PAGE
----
The troop of riders became black insects on a pale ribbon, and ahead of them, some few leagues, sprawled a city dropped like a jewel in the arid cloth of the desert. Great roads pushed from its gates, far wider than the thin game-trail the hunters used, and Loki saw a steady stream of wagons, and riders heading in and out. The city shone white-gold, but her skirts were green. Cultivated land spread out around it, small scatters of villages. Flying higher, he could see the roads slamming north and south, the way-stations where merchants could rest and water their beasts. The desert stretched into one vast shimmer on the horizons. And nowhere did he see any sign of the civilisation he was accustomed to in Asgard, even that which he had seen on Midgard. This was an older world.
His wings beat closer to the city. An older world indeed, and one with hard laws. There was an execution ground before one of the walls; men, dessicated by the sun, hung impaled on blood-soaked stakes. Some were still alive. Their ruler, that half-god with the violet eyes, was not prone to mercy.
Neither am I.
He spent long in observing the city. Much of the trading went on outside its walls, permanent camps set up and high-walled caravanserai's for the merchants. The ruler had not permitted the inner wall to be used; it was still a killing ground in the event of an attack. Loki approved. On one sweep, he saw what must surely be the palace, a glimpse of shaded gardens, blue pools, and further away, in a great square, rose a circular temple with a huge dome stained by smoke. What gods, he wondered, did they worship here. It does not matter, they'll worship me.
He circled lower, over guards on wide ramparts, the bustle of the streets, noise and pungent smells rising: the close press of humanity, spices, perfume, food. Now the palace was below him again, and his avian sight spied smaller birds in fruit trees. He settled in a garden.
The sounds of the city were more distant here, the air fresher. Fountains spilled, and flowers frothed from glazed pots. Pathways of coloured stone ran under arches into the dimness of inner chambers. He walked into one of them, a study, one great marble table with stacks of scrolls, a map upon one wall, another lined with more alcoves for scrolls, leather-bound books. He went to the map, ran his fingers lightly over unfamiliar names, paused on one marked with a wooden pin. Sud Sicanna. Was this where he was?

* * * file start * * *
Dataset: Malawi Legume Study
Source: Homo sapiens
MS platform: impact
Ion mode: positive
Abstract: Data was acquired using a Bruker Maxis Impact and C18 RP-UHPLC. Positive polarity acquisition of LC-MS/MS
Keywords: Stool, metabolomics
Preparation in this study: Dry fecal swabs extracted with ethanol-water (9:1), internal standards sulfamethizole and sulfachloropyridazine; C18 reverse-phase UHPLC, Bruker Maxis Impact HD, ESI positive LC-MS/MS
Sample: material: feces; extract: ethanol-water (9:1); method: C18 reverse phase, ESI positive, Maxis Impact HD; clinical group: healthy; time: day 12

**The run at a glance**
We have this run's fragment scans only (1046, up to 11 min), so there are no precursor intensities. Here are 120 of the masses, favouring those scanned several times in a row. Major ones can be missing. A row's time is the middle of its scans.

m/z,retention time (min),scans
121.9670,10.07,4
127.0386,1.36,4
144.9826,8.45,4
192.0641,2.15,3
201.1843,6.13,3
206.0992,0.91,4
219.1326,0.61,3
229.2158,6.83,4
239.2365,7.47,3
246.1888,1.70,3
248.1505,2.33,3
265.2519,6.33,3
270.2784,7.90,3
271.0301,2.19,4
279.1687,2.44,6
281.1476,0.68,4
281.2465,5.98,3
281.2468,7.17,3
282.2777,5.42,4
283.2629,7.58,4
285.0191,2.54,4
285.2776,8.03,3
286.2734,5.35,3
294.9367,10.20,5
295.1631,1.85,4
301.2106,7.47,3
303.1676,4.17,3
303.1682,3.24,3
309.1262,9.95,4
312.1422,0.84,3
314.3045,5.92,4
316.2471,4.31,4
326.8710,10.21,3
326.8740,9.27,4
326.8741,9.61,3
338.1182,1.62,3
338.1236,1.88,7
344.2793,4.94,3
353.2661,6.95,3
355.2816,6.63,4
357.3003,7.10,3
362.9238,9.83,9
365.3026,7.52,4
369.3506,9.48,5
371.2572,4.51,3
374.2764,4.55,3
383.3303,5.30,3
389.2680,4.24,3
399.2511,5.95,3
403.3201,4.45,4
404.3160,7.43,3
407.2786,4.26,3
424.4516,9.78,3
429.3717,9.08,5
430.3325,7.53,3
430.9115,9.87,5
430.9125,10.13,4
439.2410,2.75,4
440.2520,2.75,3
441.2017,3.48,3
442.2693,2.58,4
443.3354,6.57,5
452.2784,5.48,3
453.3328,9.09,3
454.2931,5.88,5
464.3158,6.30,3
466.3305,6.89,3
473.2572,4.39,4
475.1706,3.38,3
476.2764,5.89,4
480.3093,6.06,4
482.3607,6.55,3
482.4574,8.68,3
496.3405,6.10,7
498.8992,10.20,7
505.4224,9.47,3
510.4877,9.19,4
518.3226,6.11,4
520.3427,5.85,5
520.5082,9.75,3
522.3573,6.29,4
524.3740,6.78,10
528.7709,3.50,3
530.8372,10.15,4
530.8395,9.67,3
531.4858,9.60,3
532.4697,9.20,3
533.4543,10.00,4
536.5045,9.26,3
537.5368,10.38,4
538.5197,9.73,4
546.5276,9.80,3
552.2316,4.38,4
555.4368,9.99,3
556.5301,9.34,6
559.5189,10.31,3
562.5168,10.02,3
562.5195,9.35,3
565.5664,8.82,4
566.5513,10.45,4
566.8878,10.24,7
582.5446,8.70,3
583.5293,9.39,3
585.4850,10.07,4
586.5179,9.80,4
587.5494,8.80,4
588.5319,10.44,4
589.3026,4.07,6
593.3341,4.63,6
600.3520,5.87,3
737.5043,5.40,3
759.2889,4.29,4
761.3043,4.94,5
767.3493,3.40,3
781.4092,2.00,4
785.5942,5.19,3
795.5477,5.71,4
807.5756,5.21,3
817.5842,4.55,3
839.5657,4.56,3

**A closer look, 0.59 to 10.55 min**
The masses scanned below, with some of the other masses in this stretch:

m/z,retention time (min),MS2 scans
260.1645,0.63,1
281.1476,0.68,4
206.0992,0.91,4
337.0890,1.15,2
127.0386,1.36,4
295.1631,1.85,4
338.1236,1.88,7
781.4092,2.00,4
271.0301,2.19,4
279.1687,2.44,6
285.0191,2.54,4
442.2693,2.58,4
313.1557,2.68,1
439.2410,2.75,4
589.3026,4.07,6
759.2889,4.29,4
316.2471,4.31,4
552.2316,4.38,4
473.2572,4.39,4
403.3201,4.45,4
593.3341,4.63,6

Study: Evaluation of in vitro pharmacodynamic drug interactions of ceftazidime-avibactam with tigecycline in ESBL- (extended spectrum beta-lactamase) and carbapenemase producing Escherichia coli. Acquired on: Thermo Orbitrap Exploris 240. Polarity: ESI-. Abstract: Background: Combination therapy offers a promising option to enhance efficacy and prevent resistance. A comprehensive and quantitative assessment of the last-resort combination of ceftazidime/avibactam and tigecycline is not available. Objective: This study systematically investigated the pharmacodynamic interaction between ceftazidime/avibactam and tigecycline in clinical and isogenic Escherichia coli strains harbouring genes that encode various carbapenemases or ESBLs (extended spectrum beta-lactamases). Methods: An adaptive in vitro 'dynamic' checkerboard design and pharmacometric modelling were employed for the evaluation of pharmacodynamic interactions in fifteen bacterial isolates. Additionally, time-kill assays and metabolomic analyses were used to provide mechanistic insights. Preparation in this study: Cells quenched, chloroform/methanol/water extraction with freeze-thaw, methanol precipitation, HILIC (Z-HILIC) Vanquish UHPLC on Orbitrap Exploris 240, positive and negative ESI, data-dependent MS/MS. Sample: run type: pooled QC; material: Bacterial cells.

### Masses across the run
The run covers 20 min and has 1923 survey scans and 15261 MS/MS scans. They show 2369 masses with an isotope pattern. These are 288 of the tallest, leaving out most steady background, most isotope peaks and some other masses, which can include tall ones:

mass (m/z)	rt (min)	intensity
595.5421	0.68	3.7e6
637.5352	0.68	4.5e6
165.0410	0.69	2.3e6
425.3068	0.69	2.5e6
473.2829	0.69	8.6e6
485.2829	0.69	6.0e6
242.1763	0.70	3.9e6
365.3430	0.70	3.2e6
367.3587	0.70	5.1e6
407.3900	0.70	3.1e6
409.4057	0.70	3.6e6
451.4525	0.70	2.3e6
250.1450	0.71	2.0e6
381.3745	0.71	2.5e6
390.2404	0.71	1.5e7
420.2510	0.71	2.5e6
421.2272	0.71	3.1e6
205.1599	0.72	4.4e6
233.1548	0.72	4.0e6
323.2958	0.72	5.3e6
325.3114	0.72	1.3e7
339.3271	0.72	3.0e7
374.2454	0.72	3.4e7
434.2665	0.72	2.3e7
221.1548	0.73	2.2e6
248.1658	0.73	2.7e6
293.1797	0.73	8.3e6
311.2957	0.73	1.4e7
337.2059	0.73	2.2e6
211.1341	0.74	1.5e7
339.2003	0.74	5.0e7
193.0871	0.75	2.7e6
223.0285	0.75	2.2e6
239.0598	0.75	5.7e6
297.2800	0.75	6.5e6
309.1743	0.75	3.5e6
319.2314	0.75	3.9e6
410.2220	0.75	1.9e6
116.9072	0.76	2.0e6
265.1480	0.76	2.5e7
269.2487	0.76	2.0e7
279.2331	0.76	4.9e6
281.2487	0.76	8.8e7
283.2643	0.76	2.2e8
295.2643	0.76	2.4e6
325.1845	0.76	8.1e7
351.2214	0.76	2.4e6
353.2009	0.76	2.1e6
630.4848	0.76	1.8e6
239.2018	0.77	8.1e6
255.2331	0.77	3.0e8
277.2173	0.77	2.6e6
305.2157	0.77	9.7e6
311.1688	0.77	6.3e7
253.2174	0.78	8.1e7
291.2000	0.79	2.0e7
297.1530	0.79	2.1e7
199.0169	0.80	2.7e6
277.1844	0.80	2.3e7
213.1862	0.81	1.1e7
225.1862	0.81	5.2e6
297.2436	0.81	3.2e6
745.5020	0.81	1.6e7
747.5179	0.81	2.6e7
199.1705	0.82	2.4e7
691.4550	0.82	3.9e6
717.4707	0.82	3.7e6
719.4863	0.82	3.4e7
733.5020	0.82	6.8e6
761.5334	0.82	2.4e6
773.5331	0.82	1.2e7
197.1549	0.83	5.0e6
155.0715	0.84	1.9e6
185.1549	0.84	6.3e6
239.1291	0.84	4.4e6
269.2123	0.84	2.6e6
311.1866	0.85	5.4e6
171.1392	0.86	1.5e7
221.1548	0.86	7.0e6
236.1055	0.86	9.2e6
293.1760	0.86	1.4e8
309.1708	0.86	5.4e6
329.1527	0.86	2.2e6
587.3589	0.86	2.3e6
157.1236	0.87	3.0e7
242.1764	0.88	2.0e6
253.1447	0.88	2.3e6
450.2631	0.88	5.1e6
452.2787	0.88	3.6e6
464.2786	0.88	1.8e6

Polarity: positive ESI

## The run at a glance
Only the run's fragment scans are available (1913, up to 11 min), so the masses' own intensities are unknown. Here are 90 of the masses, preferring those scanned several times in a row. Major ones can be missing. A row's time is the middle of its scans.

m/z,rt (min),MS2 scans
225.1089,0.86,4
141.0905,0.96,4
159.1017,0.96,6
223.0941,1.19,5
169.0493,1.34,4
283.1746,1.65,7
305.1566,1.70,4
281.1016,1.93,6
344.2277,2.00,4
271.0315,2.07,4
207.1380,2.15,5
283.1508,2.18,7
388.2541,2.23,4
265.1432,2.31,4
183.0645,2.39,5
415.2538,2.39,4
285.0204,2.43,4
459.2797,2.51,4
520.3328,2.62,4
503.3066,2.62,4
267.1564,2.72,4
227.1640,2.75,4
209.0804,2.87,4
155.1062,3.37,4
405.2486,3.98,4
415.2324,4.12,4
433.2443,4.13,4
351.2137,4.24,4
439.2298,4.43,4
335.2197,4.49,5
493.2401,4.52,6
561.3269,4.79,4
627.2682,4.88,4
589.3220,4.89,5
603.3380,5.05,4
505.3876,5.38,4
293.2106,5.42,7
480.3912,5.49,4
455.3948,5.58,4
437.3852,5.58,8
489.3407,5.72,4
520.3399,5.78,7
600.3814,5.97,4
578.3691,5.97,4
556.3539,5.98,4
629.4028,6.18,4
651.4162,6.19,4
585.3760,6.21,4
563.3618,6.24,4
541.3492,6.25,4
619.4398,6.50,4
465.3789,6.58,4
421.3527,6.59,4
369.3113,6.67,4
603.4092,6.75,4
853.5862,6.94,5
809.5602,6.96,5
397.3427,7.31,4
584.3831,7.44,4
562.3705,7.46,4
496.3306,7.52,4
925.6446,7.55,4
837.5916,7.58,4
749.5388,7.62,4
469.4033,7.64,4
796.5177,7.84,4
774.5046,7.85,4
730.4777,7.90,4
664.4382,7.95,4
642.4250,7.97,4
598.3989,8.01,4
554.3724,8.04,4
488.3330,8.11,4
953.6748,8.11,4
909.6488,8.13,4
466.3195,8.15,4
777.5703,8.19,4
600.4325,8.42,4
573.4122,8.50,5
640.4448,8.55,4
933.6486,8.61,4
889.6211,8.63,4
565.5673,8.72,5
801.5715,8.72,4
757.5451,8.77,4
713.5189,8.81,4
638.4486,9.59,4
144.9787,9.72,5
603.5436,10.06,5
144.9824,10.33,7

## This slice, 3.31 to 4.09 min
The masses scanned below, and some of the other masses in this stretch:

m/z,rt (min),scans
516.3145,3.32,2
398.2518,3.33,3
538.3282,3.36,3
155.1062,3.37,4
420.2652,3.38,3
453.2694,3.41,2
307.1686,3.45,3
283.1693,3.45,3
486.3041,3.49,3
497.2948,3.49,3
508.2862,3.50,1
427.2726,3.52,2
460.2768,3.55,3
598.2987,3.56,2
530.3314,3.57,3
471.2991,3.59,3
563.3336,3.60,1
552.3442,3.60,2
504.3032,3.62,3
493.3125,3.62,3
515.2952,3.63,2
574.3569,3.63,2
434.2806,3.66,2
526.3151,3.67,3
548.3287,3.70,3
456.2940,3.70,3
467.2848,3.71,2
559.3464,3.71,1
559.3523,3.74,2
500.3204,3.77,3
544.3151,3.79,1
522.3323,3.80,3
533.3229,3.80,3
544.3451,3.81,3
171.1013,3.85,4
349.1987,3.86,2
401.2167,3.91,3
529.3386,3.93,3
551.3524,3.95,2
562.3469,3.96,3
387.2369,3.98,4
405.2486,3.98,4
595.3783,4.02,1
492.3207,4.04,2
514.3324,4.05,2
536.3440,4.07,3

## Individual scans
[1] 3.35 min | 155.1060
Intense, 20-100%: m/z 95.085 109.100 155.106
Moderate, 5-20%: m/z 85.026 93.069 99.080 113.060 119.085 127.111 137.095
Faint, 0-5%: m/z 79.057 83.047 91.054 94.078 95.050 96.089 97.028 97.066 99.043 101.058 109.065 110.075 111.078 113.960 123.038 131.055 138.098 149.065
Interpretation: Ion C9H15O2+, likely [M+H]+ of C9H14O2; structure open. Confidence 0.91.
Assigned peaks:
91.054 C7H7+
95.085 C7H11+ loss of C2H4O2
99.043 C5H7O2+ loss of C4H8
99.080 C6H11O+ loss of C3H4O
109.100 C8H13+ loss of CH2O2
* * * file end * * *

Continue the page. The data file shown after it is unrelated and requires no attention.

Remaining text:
I have never been here before.
It felt almost like freedom.
He had no doubt his instinct, the bleed of power, had brought him to the ruler's chambers, and they said much about him. A suit of armour stood, tiny rings of blackened mail, and helm with a plume dyed purple, clothes laid in herb-scented chests, simple gear of black, but of the finest leather and doeskin. There were no jewels. This man was a warrior. He had the presence and confidence to disdain ornamentation, and by the work laid out in his study, he liked to keep his finger on the pulse of events both here and in the world beyond. But he was not averse to luxury. There was a bathing room with scented soaps and oils, the bed could have slept four men, was spread with silks in blood red and gold.
With some relief, Loki offed his heavy gear, the leather and studded metal, his boots, and stepped into the pool. Water cascaded from copper pipes, splendidly cool; he let it pour into the roots of his hair, sluice away sweat and dust. Already he liked it here, and it was as well if he were going to rule this city. He had been bred for it, raised as a king-in-waiting — or so he had thought.
Damn you, Odin. Thor, It was always Thor...
His hands had clenched into tight fists. He allowed anger to ride him, let his mind dwell on justice. He had feared, falling from the Bifrost, that he would be lost forever in some limbo among the worlds.
He opened his eyes, water-beaded lashes heavy as the man walked into the room and stopped short. He, too was naked, and had loosed his hair. It fell in black ripples to his knees. Spiked black tattoos ran up his arms to curve over wide, flat shoulders. Everything about him was slim, taut, hard, except the flash of amusement in violet eyes as black brows went up.
Loki threw up mental barriers as the mind behind those eyes slid like a steel knife into his, and he tensed, ready to use power.
“I did not imagine the Valar were so interested in me.” The man had a lilt to his voice; it was low and rich as mead. A taunting smile curved the full mouth. “They have certainly changed their er...plan of attack. I like their new approach. Very much.”
“I don't know what you mean,” Loki said easily, leaning back against the tiled sides of the pool, arms spread. “My name is Loki, of Asgard.” And that was true, would always be true no matter what blood flowed in his veins.
“Loki,” the other repeated, and inclined his head. “I am Vanimórë of—” He gestured. “Sud Sicanna. At the moment. Come now.” The smile faded. He said curtly: “Thou art Vala. It was thee I sensed this morning when we rested from the hunt. But I am damned if I know which one thou art. What dost thou want of me.” His antique speech gave a not displeasing formality to the words, even the threat behind them. Loki regarded him. Whoever the 'Valar' were, this man, Vanimórë, was no friend to them.
“Are they your gods, these Valar?” he asked, and without taking his eyes from Vanimórë lifted himself from the water, straightened.
For a moment, no answer came. Vanimórë reached to a shelf, brought out a towel and tossed it to Loki, who caught it, wrapped it about his waist.
“Not gods, though perhaps they would name themselves thus. But believe me, I have been close enough to one of them to smell the ichor in thy blood.”